Australia is a land of enormous geographical and climatic differences. The vast red sand plains and dunes of Western Australia's Great Sandy Desert support only a few heat and drought-tolerant grasses and trees. Queensland's dense, humid rain forests, however, contain more than 1,100 documented plant species. Tropical plants from every one of Australia' regions are now cultivated as hedges in Down Under gardens.
Australia's national floral emblem, golden wattle (Acacia pycnantha) is popular shrub and hedge plant native to the southeastern continent's open forests. Standing from 16 to 25 feet high, golden wattle has curved phyllodes (flat leaf stems) instead of traditional leaves. In late winter and spring, clusters of golden flowers appear at the juncture of the phyllodes and twigs. Started from seed, plants frequently grow quickly enough to flower in their second year. They require well-drained soil and sun to partial shade, but aren't fussy about soil type. In coastal areas, cautions the Australian Native Plants Society, they need protection from salt spray.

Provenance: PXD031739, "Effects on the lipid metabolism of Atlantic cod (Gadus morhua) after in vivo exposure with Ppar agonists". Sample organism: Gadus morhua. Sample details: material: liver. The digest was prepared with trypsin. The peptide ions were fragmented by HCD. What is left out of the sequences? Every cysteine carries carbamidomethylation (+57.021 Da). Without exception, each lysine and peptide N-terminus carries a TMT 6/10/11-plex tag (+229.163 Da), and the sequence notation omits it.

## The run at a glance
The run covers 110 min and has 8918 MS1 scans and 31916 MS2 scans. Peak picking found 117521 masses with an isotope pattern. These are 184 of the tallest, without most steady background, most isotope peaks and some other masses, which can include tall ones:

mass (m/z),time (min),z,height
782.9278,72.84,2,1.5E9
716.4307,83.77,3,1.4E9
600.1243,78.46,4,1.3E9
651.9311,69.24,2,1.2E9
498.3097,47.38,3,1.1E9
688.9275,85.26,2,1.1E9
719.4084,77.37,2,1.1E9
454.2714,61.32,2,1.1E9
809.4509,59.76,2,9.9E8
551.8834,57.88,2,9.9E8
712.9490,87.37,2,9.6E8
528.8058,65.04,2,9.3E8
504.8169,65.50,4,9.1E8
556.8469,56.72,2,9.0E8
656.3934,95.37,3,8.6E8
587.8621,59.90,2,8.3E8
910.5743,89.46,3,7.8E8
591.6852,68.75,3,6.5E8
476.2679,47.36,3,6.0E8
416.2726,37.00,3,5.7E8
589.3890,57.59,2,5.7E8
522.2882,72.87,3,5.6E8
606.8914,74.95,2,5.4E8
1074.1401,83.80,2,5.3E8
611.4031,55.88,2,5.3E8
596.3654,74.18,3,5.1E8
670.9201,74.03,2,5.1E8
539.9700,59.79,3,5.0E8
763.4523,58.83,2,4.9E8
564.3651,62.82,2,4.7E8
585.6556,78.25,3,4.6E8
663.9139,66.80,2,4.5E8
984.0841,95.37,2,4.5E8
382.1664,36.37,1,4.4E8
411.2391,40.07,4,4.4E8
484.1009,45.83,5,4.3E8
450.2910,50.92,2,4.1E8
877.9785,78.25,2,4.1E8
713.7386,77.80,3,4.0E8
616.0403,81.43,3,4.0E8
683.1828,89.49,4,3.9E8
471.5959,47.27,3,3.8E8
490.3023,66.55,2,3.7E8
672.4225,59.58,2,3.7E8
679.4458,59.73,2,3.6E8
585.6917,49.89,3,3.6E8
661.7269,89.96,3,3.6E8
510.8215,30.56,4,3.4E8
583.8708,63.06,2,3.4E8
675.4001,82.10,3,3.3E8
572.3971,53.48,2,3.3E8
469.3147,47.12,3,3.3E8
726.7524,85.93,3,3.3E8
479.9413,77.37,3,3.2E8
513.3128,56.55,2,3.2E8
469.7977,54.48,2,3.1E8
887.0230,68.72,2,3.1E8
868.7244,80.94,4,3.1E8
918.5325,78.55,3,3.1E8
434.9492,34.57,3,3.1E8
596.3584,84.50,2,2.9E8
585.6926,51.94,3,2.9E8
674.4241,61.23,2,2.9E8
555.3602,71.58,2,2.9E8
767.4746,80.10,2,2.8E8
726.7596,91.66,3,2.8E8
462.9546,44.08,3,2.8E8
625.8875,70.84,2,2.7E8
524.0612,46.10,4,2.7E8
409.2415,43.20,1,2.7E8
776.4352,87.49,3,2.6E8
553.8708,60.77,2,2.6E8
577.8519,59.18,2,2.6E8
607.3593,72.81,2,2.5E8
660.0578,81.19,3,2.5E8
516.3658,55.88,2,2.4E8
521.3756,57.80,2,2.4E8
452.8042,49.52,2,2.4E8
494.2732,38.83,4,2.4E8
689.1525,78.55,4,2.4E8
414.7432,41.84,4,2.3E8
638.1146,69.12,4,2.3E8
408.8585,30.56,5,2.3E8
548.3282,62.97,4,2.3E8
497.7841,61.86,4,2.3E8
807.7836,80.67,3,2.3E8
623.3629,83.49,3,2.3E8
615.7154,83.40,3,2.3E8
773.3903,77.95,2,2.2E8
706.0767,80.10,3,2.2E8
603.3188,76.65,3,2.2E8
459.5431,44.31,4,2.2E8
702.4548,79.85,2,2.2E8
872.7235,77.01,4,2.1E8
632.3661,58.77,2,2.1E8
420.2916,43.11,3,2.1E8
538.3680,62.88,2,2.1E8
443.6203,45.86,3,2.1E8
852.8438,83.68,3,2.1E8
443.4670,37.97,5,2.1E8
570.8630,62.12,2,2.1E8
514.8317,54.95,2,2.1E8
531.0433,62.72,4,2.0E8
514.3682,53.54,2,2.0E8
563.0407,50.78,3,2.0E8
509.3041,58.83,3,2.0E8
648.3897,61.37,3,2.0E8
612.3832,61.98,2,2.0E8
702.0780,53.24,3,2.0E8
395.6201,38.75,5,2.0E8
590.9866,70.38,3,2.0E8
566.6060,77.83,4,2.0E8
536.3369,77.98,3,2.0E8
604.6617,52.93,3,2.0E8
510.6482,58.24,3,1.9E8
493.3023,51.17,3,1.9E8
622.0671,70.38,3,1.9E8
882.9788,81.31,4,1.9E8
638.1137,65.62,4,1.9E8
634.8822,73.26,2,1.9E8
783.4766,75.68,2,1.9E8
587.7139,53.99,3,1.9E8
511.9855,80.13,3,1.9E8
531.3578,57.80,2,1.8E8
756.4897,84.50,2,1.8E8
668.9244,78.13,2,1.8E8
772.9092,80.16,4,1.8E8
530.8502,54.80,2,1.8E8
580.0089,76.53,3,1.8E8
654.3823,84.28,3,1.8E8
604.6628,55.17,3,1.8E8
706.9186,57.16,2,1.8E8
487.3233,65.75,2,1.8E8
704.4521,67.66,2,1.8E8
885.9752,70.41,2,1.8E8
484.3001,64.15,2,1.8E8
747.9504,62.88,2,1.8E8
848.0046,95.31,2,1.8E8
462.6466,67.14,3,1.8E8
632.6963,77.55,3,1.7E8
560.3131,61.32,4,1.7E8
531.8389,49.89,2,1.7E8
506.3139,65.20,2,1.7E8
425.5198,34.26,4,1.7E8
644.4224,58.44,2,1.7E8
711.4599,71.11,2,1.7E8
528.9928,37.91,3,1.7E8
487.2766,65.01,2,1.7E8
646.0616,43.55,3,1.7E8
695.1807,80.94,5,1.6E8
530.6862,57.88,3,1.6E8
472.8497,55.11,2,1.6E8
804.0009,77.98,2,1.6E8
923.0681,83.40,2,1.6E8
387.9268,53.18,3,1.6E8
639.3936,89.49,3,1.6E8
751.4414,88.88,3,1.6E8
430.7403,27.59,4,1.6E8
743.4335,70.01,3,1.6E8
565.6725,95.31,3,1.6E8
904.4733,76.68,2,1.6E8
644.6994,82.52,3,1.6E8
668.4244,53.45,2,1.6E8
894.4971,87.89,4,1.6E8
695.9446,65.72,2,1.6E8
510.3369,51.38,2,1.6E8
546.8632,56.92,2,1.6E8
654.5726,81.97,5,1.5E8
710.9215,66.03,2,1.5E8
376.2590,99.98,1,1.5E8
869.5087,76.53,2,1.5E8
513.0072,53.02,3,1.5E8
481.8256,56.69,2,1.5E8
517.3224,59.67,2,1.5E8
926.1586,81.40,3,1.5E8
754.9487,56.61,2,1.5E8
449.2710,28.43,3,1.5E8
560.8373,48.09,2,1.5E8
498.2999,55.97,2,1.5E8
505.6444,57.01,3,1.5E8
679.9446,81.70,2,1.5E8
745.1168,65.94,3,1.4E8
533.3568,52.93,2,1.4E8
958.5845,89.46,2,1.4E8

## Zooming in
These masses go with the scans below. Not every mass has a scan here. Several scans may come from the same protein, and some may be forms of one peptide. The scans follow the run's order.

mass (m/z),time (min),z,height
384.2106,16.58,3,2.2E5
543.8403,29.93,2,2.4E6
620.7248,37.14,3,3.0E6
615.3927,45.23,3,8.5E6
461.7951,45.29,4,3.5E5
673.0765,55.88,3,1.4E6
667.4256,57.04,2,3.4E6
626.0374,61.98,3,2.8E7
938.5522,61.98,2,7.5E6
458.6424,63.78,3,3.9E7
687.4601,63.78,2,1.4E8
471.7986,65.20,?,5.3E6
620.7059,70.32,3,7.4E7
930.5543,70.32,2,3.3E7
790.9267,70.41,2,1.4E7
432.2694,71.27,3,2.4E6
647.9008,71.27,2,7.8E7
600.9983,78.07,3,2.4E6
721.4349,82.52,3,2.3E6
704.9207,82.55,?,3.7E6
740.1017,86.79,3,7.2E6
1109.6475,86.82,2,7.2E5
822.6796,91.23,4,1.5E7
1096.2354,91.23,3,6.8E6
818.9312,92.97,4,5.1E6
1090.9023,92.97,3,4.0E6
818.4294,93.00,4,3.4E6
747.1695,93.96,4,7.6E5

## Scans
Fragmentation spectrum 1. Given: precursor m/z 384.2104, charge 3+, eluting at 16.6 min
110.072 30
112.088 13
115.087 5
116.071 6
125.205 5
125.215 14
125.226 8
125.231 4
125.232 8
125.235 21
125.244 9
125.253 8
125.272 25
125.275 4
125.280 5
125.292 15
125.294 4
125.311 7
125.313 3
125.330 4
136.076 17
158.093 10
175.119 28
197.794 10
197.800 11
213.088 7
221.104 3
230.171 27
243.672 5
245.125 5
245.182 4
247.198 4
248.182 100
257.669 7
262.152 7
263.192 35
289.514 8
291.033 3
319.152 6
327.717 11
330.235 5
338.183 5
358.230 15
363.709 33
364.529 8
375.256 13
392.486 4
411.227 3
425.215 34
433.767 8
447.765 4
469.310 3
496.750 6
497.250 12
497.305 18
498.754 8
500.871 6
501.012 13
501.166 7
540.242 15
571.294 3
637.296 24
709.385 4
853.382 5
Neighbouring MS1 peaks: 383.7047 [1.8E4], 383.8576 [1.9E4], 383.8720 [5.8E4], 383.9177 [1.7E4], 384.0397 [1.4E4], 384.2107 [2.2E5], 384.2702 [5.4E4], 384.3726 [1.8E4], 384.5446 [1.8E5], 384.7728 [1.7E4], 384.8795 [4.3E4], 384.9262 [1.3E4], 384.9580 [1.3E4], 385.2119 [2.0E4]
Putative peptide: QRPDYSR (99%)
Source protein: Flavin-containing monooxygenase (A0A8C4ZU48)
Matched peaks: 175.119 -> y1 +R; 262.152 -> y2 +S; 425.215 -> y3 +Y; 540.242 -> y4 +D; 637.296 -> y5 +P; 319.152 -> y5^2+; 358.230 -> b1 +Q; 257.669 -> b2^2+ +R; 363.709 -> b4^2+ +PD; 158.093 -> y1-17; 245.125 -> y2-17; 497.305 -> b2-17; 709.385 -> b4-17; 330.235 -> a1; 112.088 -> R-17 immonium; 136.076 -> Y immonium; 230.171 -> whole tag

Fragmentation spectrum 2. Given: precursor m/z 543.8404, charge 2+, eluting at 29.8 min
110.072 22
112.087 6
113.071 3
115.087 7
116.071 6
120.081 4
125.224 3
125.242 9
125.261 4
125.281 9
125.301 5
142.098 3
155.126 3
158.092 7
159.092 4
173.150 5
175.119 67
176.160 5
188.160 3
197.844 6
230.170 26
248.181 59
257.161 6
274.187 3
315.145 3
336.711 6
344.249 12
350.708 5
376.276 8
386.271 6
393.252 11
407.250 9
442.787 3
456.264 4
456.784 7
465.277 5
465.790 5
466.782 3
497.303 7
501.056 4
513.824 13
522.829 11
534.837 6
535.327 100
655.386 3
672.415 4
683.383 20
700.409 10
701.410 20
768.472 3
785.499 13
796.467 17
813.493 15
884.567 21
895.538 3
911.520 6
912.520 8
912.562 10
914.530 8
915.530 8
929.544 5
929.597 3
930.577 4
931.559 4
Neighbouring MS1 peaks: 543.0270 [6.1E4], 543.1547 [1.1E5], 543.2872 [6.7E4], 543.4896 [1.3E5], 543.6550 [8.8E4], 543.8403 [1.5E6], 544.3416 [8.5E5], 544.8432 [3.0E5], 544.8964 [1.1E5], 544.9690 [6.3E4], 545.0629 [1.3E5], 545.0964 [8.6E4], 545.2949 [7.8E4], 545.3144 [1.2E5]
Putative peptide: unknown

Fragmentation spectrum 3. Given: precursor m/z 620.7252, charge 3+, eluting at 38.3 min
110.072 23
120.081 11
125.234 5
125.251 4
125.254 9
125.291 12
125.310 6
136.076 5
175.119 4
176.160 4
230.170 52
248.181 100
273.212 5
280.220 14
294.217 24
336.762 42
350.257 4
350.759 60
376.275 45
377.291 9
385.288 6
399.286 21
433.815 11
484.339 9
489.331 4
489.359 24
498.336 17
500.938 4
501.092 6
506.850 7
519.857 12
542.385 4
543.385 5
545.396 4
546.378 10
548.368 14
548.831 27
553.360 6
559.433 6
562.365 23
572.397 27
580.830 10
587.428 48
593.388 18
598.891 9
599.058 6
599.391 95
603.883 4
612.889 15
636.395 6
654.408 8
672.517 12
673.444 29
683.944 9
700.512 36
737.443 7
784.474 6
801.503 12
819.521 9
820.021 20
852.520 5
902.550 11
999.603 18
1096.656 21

Scarlet banksia (Banksia coccinea) is one of about 75 species of evergreen banksias endemic (native nowhere else) to Australia. Banksias, says Gardening Australia, are hedge shrubs or small trees that typically have long, leathery leaves. Scarlet banksia grows wild in the sandy woodlands of Western Australia's southern coast. Normally growing to 13 feet high, it has broad, toothed leaves. Abundant, 4-inch cylindrical spikes of vivid red-orange flowers appear from June to January. Cutting the flowers for use in floral arrangements encourages more bloom and heavier foliage.
Although extremely popular as a garden hedge, scarlet banksia often succumbs to root rot in wet, humid locations, warns the Australian Native Plants Society. This makes it unsuitable as a garden hedge in eastern Australia from Sydney northward. It prefers full sun and exceptionally well-drained, low-phosphorus sandy soil.
Grevillea, says Gardening Australia, are woodland plants of the protea family. Evergreen shrubs or trees, they have foliage varying from needle- to fern-like. Their flowers also vary in form. Some resemble small or large brushes, and others resemble spider chrysanthemum blooms. Juniper-leaf grevillea (Grevillea juniperina) has needle-like foliage up to 1.3 inches long. Grown as a hedge, it can reach 8 feet high. Its spider-form flowers may be greenish-yellow, yellow, pink, apricot, or red. The nectar-rich blossoms are irresistible to birds and insects. Frost-tolerant, juniper-leaf grevillea prefers full sun but accepts light shade and will handle any well-drained soil.